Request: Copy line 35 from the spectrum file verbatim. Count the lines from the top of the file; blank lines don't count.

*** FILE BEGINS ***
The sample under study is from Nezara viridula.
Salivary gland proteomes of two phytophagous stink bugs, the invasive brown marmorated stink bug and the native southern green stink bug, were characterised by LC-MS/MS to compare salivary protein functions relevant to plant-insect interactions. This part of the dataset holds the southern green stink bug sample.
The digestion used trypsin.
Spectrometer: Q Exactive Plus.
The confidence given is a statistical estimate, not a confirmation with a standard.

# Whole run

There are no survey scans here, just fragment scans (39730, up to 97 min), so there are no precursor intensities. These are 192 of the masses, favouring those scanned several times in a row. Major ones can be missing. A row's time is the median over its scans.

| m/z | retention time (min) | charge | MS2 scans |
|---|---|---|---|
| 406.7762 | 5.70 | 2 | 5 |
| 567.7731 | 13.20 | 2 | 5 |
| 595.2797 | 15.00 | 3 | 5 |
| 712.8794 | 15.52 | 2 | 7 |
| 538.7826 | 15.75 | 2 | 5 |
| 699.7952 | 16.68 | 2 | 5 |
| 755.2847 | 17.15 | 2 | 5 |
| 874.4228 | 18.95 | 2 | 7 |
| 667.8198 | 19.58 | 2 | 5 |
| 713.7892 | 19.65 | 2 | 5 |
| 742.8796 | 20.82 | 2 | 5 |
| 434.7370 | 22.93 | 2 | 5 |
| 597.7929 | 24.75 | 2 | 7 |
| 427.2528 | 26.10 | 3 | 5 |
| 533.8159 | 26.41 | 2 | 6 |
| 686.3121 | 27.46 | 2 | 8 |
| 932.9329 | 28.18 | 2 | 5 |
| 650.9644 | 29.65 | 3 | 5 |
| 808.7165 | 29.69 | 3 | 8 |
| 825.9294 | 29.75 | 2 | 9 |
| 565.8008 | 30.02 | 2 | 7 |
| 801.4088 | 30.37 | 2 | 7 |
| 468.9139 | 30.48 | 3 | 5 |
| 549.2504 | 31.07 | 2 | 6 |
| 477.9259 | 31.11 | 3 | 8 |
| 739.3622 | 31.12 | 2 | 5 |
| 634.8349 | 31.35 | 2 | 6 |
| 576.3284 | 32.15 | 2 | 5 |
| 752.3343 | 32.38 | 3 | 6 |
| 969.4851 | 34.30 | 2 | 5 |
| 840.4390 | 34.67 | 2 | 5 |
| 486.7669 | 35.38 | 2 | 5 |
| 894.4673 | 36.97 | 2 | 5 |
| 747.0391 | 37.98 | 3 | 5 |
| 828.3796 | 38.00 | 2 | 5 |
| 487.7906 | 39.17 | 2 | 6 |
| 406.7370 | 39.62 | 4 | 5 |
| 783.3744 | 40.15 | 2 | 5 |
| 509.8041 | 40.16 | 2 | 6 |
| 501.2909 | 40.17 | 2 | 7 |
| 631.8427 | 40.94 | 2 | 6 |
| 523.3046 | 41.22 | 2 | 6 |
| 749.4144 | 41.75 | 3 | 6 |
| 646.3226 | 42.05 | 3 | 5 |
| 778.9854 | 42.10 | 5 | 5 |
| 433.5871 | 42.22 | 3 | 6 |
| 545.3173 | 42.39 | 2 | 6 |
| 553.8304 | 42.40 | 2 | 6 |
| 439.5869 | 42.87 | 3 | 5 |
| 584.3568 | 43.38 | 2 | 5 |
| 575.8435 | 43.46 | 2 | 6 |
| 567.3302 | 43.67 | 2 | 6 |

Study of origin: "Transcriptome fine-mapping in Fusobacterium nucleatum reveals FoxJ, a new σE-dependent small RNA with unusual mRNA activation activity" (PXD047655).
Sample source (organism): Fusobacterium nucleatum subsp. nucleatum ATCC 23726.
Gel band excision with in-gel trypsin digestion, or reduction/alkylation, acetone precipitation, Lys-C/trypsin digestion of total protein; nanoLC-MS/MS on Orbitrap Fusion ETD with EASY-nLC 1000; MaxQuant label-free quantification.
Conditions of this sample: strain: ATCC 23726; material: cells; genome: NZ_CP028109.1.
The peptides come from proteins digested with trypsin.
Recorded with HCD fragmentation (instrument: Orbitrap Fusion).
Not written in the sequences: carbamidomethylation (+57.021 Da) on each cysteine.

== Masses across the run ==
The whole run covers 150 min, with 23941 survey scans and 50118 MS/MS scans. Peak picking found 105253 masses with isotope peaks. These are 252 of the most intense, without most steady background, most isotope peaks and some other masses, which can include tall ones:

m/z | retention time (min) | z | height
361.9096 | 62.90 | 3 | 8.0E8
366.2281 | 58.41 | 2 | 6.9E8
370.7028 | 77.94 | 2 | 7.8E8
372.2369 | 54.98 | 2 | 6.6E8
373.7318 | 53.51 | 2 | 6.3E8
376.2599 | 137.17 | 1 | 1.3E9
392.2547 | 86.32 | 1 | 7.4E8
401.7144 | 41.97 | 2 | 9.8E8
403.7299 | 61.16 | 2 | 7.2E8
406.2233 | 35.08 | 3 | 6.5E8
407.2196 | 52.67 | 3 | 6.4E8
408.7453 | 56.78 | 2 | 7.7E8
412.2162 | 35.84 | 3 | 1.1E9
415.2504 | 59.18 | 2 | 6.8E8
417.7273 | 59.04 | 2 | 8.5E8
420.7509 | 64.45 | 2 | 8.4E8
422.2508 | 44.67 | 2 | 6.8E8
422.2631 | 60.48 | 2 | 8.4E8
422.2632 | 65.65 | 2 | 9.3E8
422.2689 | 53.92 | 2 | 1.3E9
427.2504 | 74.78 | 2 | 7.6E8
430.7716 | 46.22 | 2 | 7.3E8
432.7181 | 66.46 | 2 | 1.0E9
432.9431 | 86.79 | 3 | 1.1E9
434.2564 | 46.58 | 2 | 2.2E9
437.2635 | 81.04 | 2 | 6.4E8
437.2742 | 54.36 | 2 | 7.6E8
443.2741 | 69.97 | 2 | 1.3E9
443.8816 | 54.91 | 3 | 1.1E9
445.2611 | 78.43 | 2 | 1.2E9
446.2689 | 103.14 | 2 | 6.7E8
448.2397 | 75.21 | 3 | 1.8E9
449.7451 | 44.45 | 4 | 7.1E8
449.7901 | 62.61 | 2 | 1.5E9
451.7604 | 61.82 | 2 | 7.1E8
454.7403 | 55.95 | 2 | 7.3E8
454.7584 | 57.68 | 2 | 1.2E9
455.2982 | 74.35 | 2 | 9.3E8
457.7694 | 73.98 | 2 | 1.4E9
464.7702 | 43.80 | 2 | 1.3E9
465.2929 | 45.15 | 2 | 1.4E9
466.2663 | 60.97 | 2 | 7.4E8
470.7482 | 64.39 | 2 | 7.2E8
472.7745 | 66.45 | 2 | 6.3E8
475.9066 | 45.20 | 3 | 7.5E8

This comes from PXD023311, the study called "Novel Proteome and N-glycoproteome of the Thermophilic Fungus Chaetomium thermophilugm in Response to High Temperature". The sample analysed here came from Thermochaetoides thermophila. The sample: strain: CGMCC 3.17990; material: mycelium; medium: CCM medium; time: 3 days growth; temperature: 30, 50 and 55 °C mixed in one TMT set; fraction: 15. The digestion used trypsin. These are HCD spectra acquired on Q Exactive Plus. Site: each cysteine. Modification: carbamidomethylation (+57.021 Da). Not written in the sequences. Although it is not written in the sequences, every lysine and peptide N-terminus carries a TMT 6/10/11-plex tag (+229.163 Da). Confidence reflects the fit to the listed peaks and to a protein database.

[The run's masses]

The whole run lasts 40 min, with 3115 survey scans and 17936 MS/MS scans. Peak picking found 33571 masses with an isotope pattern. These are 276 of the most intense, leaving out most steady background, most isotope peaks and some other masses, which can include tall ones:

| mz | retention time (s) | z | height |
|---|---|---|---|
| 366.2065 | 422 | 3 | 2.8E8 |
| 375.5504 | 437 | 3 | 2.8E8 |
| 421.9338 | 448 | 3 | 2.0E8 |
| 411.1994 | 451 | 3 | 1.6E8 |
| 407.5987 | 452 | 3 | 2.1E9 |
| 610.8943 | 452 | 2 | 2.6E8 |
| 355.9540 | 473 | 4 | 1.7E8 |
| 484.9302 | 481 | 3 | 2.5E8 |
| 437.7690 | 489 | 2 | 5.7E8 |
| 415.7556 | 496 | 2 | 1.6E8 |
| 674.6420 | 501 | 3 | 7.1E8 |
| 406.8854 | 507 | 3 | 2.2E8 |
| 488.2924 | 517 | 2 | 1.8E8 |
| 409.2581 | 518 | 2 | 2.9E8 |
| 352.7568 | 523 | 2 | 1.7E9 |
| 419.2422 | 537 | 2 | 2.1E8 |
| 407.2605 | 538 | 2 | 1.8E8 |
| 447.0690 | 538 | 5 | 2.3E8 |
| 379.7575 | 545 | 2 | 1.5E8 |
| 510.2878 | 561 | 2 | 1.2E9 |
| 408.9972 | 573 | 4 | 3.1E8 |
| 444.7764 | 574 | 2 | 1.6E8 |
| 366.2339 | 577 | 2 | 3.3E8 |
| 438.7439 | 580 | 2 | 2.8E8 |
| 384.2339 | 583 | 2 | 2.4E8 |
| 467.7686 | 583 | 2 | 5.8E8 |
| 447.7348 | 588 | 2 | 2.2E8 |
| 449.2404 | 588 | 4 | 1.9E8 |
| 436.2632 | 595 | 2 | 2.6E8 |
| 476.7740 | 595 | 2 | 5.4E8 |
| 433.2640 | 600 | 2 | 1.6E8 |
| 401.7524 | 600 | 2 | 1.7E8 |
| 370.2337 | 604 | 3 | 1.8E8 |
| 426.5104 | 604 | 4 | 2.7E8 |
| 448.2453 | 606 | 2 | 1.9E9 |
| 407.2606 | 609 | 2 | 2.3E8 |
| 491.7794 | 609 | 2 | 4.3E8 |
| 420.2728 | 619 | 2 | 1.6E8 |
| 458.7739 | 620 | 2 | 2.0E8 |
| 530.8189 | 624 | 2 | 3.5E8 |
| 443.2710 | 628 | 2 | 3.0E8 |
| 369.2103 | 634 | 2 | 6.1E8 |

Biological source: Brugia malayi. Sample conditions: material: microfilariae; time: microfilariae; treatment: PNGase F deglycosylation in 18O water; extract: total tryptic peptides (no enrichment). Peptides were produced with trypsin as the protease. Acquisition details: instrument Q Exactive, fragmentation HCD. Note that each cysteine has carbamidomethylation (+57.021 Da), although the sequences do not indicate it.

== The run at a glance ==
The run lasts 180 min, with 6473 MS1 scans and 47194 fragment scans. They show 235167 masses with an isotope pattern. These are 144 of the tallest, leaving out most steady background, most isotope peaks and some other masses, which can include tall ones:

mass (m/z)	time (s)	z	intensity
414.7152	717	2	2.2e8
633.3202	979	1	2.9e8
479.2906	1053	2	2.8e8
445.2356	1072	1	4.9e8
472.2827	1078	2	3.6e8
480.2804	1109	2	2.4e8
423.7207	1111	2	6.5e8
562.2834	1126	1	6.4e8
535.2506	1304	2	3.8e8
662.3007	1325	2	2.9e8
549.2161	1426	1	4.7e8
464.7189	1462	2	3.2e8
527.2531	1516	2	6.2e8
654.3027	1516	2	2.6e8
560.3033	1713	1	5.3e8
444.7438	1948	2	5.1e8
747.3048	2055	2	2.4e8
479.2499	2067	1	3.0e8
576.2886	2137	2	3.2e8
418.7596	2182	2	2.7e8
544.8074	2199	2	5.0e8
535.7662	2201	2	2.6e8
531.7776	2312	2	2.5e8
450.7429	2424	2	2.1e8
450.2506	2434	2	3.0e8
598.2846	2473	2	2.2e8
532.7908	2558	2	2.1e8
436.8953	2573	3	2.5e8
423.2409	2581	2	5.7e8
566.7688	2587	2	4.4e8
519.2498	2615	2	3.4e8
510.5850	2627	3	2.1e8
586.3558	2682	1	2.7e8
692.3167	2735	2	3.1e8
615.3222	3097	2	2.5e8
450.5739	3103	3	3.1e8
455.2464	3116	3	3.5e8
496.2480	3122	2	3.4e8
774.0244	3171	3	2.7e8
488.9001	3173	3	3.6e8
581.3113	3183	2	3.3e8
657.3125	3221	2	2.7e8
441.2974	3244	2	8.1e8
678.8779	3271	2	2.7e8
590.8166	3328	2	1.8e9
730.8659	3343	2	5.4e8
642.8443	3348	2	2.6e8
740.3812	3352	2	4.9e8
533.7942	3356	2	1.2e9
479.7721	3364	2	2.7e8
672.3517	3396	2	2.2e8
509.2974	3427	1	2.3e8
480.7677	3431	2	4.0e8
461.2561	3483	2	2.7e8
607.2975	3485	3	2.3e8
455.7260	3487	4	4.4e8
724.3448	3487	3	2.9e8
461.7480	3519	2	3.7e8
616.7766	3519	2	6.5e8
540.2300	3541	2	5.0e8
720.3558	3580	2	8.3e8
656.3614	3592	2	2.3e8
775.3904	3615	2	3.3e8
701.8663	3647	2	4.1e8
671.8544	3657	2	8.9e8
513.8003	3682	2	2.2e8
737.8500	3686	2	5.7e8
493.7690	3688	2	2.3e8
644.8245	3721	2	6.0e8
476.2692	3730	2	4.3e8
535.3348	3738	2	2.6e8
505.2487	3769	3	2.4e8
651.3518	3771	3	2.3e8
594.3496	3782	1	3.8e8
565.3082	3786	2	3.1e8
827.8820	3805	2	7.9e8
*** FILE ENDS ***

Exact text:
| 739.3622 | 31.12 | 2 | 5 |